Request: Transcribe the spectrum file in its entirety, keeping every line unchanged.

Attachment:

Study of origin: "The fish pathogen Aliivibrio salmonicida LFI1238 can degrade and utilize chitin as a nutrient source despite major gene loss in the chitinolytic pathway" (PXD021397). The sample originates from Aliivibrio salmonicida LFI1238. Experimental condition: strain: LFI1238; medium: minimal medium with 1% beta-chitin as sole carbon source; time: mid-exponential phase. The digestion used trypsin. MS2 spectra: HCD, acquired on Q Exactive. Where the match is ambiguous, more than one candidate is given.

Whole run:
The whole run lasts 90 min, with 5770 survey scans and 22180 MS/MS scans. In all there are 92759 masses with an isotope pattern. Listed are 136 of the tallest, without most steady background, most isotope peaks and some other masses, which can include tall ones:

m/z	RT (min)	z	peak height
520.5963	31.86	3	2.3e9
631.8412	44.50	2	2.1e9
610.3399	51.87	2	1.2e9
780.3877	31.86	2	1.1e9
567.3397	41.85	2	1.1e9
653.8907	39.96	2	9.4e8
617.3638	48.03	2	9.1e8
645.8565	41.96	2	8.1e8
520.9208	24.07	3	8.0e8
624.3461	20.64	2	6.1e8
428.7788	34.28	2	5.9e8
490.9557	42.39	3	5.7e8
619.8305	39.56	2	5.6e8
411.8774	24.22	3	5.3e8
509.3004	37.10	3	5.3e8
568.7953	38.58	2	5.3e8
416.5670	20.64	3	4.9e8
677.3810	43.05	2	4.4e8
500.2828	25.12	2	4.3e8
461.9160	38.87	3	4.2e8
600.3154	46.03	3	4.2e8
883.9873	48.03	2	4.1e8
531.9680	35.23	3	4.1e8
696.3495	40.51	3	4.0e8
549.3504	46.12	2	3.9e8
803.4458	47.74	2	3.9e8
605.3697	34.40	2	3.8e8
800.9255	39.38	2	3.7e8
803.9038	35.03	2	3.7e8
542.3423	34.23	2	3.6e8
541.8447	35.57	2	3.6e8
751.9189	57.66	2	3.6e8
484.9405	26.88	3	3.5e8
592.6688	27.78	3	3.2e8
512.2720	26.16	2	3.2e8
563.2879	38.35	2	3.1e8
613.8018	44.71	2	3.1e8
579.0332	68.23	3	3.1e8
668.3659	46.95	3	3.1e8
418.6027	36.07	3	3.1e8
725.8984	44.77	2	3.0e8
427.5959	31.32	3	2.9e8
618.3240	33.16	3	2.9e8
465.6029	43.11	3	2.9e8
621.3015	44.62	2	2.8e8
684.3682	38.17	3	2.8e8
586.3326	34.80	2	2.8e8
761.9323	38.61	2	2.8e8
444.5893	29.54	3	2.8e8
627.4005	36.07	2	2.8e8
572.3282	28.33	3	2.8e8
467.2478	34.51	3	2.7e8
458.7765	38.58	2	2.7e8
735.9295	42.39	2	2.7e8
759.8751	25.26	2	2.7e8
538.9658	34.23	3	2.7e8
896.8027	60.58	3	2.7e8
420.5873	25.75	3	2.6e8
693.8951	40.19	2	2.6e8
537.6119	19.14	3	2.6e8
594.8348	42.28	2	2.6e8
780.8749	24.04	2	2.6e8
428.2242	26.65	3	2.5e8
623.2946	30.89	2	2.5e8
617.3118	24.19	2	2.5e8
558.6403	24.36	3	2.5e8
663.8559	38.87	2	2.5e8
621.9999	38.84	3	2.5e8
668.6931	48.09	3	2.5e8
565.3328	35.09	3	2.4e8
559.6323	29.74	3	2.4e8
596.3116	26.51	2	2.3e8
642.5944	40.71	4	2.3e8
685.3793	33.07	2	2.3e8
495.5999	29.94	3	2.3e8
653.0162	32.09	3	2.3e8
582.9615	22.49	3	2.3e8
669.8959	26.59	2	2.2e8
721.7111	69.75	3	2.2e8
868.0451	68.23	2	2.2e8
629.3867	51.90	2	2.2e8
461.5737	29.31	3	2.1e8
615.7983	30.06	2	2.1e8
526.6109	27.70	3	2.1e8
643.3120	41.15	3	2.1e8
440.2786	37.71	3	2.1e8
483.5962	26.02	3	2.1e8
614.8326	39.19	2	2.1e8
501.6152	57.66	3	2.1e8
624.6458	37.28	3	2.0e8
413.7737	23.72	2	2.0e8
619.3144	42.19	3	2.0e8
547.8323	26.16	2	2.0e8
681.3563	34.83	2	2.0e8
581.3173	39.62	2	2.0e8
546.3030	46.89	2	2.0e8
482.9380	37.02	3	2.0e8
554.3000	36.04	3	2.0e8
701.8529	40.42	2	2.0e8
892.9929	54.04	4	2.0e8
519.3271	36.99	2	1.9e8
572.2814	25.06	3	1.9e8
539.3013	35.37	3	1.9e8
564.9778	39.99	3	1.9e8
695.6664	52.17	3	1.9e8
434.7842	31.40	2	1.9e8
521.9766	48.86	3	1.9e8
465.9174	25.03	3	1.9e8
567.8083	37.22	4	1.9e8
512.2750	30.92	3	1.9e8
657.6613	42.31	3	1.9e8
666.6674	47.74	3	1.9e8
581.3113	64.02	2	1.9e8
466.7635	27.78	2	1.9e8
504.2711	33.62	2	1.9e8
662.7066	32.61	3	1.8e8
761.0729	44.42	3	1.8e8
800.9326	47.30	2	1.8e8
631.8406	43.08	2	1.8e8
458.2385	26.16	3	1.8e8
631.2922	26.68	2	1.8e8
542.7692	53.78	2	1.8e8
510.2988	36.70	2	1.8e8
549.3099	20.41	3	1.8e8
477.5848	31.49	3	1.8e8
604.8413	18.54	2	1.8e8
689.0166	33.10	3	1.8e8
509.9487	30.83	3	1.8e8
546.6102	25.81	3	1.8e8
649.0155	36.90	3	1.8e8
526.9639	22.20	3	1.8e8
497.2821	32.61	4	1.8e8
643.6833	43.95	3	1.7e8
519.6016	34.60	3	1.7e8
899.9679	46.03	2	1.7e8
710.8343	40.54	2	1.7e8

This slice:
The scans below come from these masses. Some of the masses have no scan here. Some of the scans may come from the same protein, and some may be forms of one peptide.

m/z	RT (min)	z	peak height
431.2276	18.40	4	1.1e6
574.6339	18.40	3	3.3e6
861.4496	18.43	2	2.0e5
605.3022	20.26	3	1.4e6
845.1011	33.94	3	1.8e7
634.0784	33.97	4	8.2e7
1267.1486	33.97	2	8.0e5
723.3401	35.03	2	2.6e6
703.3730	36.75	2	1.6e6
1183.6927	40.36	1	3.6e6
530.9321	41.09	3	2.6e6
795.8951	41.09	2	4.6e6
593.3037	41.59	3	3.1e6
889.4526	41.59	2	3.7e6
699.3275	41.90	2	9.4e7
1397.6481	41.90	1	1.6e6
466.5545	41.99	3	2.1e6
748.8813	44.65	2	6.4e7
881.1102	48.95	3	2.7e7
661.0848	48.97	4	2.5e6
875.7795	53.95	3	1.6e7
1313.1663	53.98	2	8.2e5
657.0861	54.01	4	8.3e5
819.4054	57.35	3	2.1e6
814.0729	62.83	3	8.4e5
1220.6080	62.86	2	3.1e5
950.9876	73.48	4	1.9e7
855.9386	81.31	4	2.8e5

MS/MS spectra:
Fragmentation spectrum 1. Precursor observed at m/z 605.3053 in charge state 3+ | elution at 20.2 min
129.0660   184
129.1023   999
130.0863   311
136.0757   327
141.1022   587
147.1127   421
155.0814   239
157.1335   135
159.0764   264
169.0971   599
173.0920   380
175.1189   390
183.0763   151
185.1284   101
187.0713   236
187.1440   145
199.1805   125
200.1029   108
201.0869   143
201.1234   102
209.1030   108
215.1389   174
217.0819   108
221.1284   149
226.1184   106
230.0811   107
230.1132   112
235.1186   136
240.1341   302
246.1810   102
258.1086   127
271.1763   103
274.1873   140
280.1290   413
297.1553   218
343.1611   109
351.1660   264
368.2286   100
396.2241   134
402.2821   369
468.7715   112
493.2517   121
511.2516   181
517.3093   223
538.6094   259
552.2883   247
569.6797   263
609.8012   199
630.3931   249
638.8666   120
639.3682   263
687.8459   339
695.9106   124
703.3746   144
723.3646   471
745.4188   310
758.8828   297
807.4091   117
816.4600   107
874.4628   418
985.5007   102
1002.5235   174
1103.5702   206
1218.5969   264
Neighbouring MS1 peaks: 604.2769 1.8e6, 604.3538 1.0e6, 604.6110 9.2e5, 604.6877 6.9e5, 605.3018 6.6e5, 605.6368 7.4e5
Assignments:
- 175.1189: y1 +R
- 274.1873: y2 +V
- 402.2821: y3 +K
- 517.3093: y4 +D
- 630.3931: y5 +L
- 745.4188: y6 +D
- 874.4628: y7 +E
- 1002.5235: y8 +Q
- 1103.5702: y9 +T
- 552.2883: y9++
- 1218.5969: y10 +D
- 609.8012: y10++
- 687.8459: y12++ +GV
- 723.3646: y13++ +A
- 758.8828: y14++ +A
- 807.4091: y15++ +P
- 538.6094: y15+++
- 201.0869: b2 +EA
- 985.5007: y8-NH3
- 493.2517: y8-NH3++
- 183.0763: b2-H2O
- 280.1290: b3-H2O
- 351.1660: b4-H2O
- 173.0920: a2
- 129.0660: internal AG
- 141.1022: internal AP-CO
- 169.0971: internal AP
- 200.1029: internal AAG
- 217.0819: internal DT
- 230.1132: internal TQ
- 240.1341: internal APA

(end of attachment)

Study of origin: "The fish pathogen Aliivibrio salmonicida LFI1238 can degrade and utilize chitin as a nutrient source despite major gene loss in the chitinolytic pathway" (PXD021397). The sample originates from Aliivibrio salmonicida LFI1238. Experimental condition: strain: LFI1238; medium: minimal medium with 1% beta-chitin as sole carbon source; time: mid-exponential phase. The digestion used trypsin. MS2 spectra: HCD, acquired on Q Exactive. Where the match is ambiguous, more than one candidate is given.

Whole run:
The whole run lasts 90 min, with 5770 survey scans and 22180 MS/MS scans. In all there are 92759 masses with an isotope pattern. Listed are 136 of the tallest, without most steady background, most isotope peaks and some other masses, which can include tall ones:

m/z	RT (min)	z	peak height
520.5963	31.86	3	2.3e9
631.8412	44.50	2	2.1e9
610.3399	51.87	2	1.2e9
780.3877	31.86	2	1.1e9
567.3397	41.85	2	1.1e9
653.8907	39.96	2	9.4e8
617.3638	48.03	2	9.1e8
645.8565	41.96	2	8.1e8
520.9208	24.07	3	8.0e8
624.3461	20.64	2	6.1e8
428.7788	34.28	2	5.9e8
490.9557	42.39	3	5.7e8
619.8305	39.56	2	5.6e8
411.8774	24.22	3	5.3e8
509.3004	37.10	3	5.3e8
568.7953	38.58	2	5.3e8
416.5670	20.64	3	4.9e8
677.3810	43.05	2	4.4e8
500.2828	25.12	2	4.3e8
461.9160	38.87	3	4.2e8
600.3154	46.03	3	4.2e8
883.9873	48.03	2	4.1e8
531.9680	35.23	3	4.1e8
696.3495	40.51	3	4.0e8
549.3504	46.12	2	3.9e8
803.4458	47.74	2	3.9e8
605.3697	34.40	2	3.8e8
800.9255	39.38	2	3.7e8
803.9038	35.03	2	3.7e8
542.3423	34.23	2	3.6e8
541.8447	35.57	2	3.6e8
751.9189	57.66	2	3.6e8
484.9405	26.88	3	3.5e8
592.6688	27.78	3	3.2e8
512.2720	26.16	2	3.2e8
563.2879	38.35	2	3.1e8
613.8018	44.71	2	3.1e8
579.0332	68.23	3	3.1e8
668.3659	46.95	3	3.1e8
418.6027	36.07	3	3.1e8
725.8984	44.77	2	3.0e8
427.5959	31.32	3	2.9e8
618.3240	33.16	3	2.9e8
465.6029	43.11	3	2.9e8
621.3015	44.62	2	2.8e8
684.3682	38.17	3	2.8e8
586.3326	34.80	2	2.8e8
761.9323	38.61	2	2.8e8
444.5893	29.54	3	2.8e8
627.4005	36.07	2	2.8e8
572.3282	28.33	3	2.8e8
467.2478	34.51	3	2.7e8
458.7765	38.58	2	2.7e8
735.9295	42.39	2	2.7e8
759.8751	25.26	2	2.7e8
538.9658	34.23	3	2.7e8
896.8027	60.58	3	2.7e8
420.5873	25.75	3	2.6e8
693.8951	40.19	2	2.6e8
537.6119	19.14	3	2.6e8
594.8348	42.28	2	2.6e8
780.8749	24.04	2	2.6e8
428.2242	26.65	3	2.5e8
623.2946	30.89	2	2.5e8
617.3118	24.19	2	2.5e8
558.6403	24.36	3	2.5e8
663.8559	38.87	2	2.5e8
621.9999	38.84	3	2.5e8
668.6931	48.09	3	2.5e8
565.3328	35.09	3	2.4e8
559.6323	29.74	3	2.4e8
596.3116	26.51	2	2.3e8
642.5944	40.71	4	2.3e8
685.3793	33.07	2	2.3e8
495.5999	29.94	3	2.3e8
653.0162	32.09	3	2.3e8
582.9615	22.49	3	2.3e8
669.8959	26.59	2	2.2e8
721.7111	69.75	3	2.2e8
868.0451	68.23	2	2.2e8
629.3867	51.90	2	2.2e8
461.5737	29.31	3	2.1e8
615.7983	30.06	2	2.1e8
526.6109	27.70	3	2.1e8
643.3120	41.15	3	2.1e8
440.2786	37.71	3	2.1e8
483.5962	26.02	3	2.1e8
614.8326	39.19	2	2.1e8
501.6152	57.66	3	2.1e8
624.6458	37.28	3	2.0e8
413.7737	23.72	2	2.0e8
619.3144	42.19	3	2.0e8
547.8323	26.16	2	2.0e8
681.3563	34.83	2	2.0e8
581.3173	39.62	2	2.0e8
546.3030	46.89	2	2.0e8
482.9380	37.02	3	2.0e8
554.3000	36.04	3	2.0e8
701.8529	40.42	2	2.0e8
892.9929	54.04	4	2.0e8
519.3271	36.99	2	1.9e8
572.2814	25.06	3	1.9e8
539.3013	35.37	3	1.9e8
564.9778	39.99	3	1.9e8
695.6664	52.17	3	1.9e8
434.7842	31.40	2	1.9e8
521.9766	48.86	3	1.9e8
465.9174	25.03	3	1.9e8
567.8083	37.22	4	1.9e8
512.2750	30.92	3	1.9e8
657.6613	42.31	3	1.9e8
666.6674	47.74	3	1.9e8
581.3113	64.02	2	1.9e8
466.7635	27.78	2	1.9e8
504.2711	33.62	2	1.9e8
662.7066	32.61	3	1.8e8
761.0729	44.42	3	1.8e8
800.9326	47.30	2	1.8e8
631.8406	43.08	2	1.8e8
458.2385	26.16	3	1.8e8
631.2922	26.68	2	1.8e8
542.7692	53.78	2	1.8e8
510.2988	36.70	2	1.8e8
549.3099	20.41	3	1.8e8
477.5848	31.49	3	1.8e8
604.8413	18.54	2	1.8e8
689.0166	33.10	3	1.8e8
509.9487	30.83	3	1.8e8
546.6102	25.81	3	1.8e8
649.0155	36.90	3	1.8e8
526.9639	22.20	3	1.8e8
497.2821	32.61	4	1.8e8
643.6833	43.95	3	1.7e8
519.6016	34.60	3	1.7e8
899.9679	46.03	2	1.7e8
710.8343	40.54	2	1.7e8

This slice:
The scans below come from these masses. Some of the masses have no scan here. Some of the scans may come from the same protein, and some may be forms of one peptide.

m/z	RT (min)	z	peak height
431.2276	18.40	4	1.1e6
574.6339	18.40	3	3.3e6
861.4496	18.43	2	2.0e5
605.3022	20.26	3	1.4e6
845.1011	33.94	3	1.8e7
634.0784	33.97	4	8.2e7
1267.1486	33.97	2	8.0e5
723.3401	35.03	2	2.6e6
703.3730	36.75	2	1.6e6
1183.6927	40.36	1	3.6e6
530.9321	41.09	3	2.6e6
795.8951	41.09	2	4.6e6
593.3037	41.59	3	3.1e6
889.4526	41.59	2	3.7e6
699.3275	41.90	2	9.4e7
1397.6481	41.90	1	1.6e6
466.5545	41.99	3	2.1e6
748.8813	44.65	2	6.4e7
881.1102	48.95	3	2.7e7
661.0848	48.97	4	2.5e6
875.7795	53.95	3	1.6e7
1313.1663	53.98	2	8.2e5
657.0861	54.01	4	8.3e5
819.4054	57.35	3	2.1e6
814.0729	62.83	3	8.4e5
1220.6080	62.86	2	3.1e5
950.9876	73.48	4	1.9e7
855.9386	81.31	4	2.8e5

MS/MS spectra:
Fragmentation spectrum 1. Precursor observed at m/z 605.3053 in charge state 3+ | elution at 20.2 min
129.0660   184
129.1023   999
130.0863   311
136.0757   327
141.1022   587
147.1127   421
155.0814   239
157.1335   135
159.0764   264
169.0971   599
173.0920   380
175.1189   390
183.0763   151
185.1284   101
187.0713   236
187.1440   145
199.1805   125
200.1029   108
201.0869   143
201.1234   102
209.1030   108
215.1389   174
217.0819   108
221.1284   149
226.1184   106
230.0811   107
230.1132   112
235.1186   136
240.1341   302
246.1810   102
258.1086   127
271.1763   103
274.1873   140
280.1290   413
297.1553   218
343.1611   109
351.1660   264
368.2286   100
396.2241   134
402.2821   369
468.7715   112
493.2517   121
511.2516   181
517.3093   223
538.6094   259
552.2883   247
569.6797   263
609.8012   199
630.3931   249
638.8666   120
639.3682   263
687.8459   339
695.9106   124
703.3746   144
723.3646   471
745.4188   310
758.8828   297
807.4091   117
816.4600   107
874.4628   418
985.5007   102
1002.5235   174
1103.5702   206
1218.5969   264
Neighbouring MS1 peaks: 604.2769 1.8e6, 604.3538 1.0e6, 604.6110 9.2e5, 604.6877 6.9e5, 605.3018 6.6e5, 605.6368 7.4e5
Assignments:
- 175.1189: y1 +R
- 274.1873: y2 +V
- 402.2821: y3 +K
- 517.3093: y4 +D
- 630.3931: y5 +L
- 745.4188: y6 +D
- 874.4628: y7 +E
- 1002.5235: y8 +Q
- 1103.5702: y9 +T
- 552.2883: y9++
- 1218.5969: y10 +D
- 609.8012: y10++
- 687.8459: y12++ +GV
- 723.3646: y13++ +A
- 758.8828: y14++ +A
- 807.4091: y15++ +P
- 538.6094: y15+++
- 201.0869: b2 +EA
- 985.5007: y8-NH3
- 493.2517: y8-NH3++
- 183.0763: b2-H2O
- 280.1290: b3-H2O
- 351.1660: b4-H2O
- 173.0920: a2
- 129.0660: internal AG
- 141.1022: internal AP-CO
- 169.0971: internal AP
- 200.1029: internal AAG
- 217.0819: internal DT
- 230.1132: internal TQ
- 240.1341: internal APA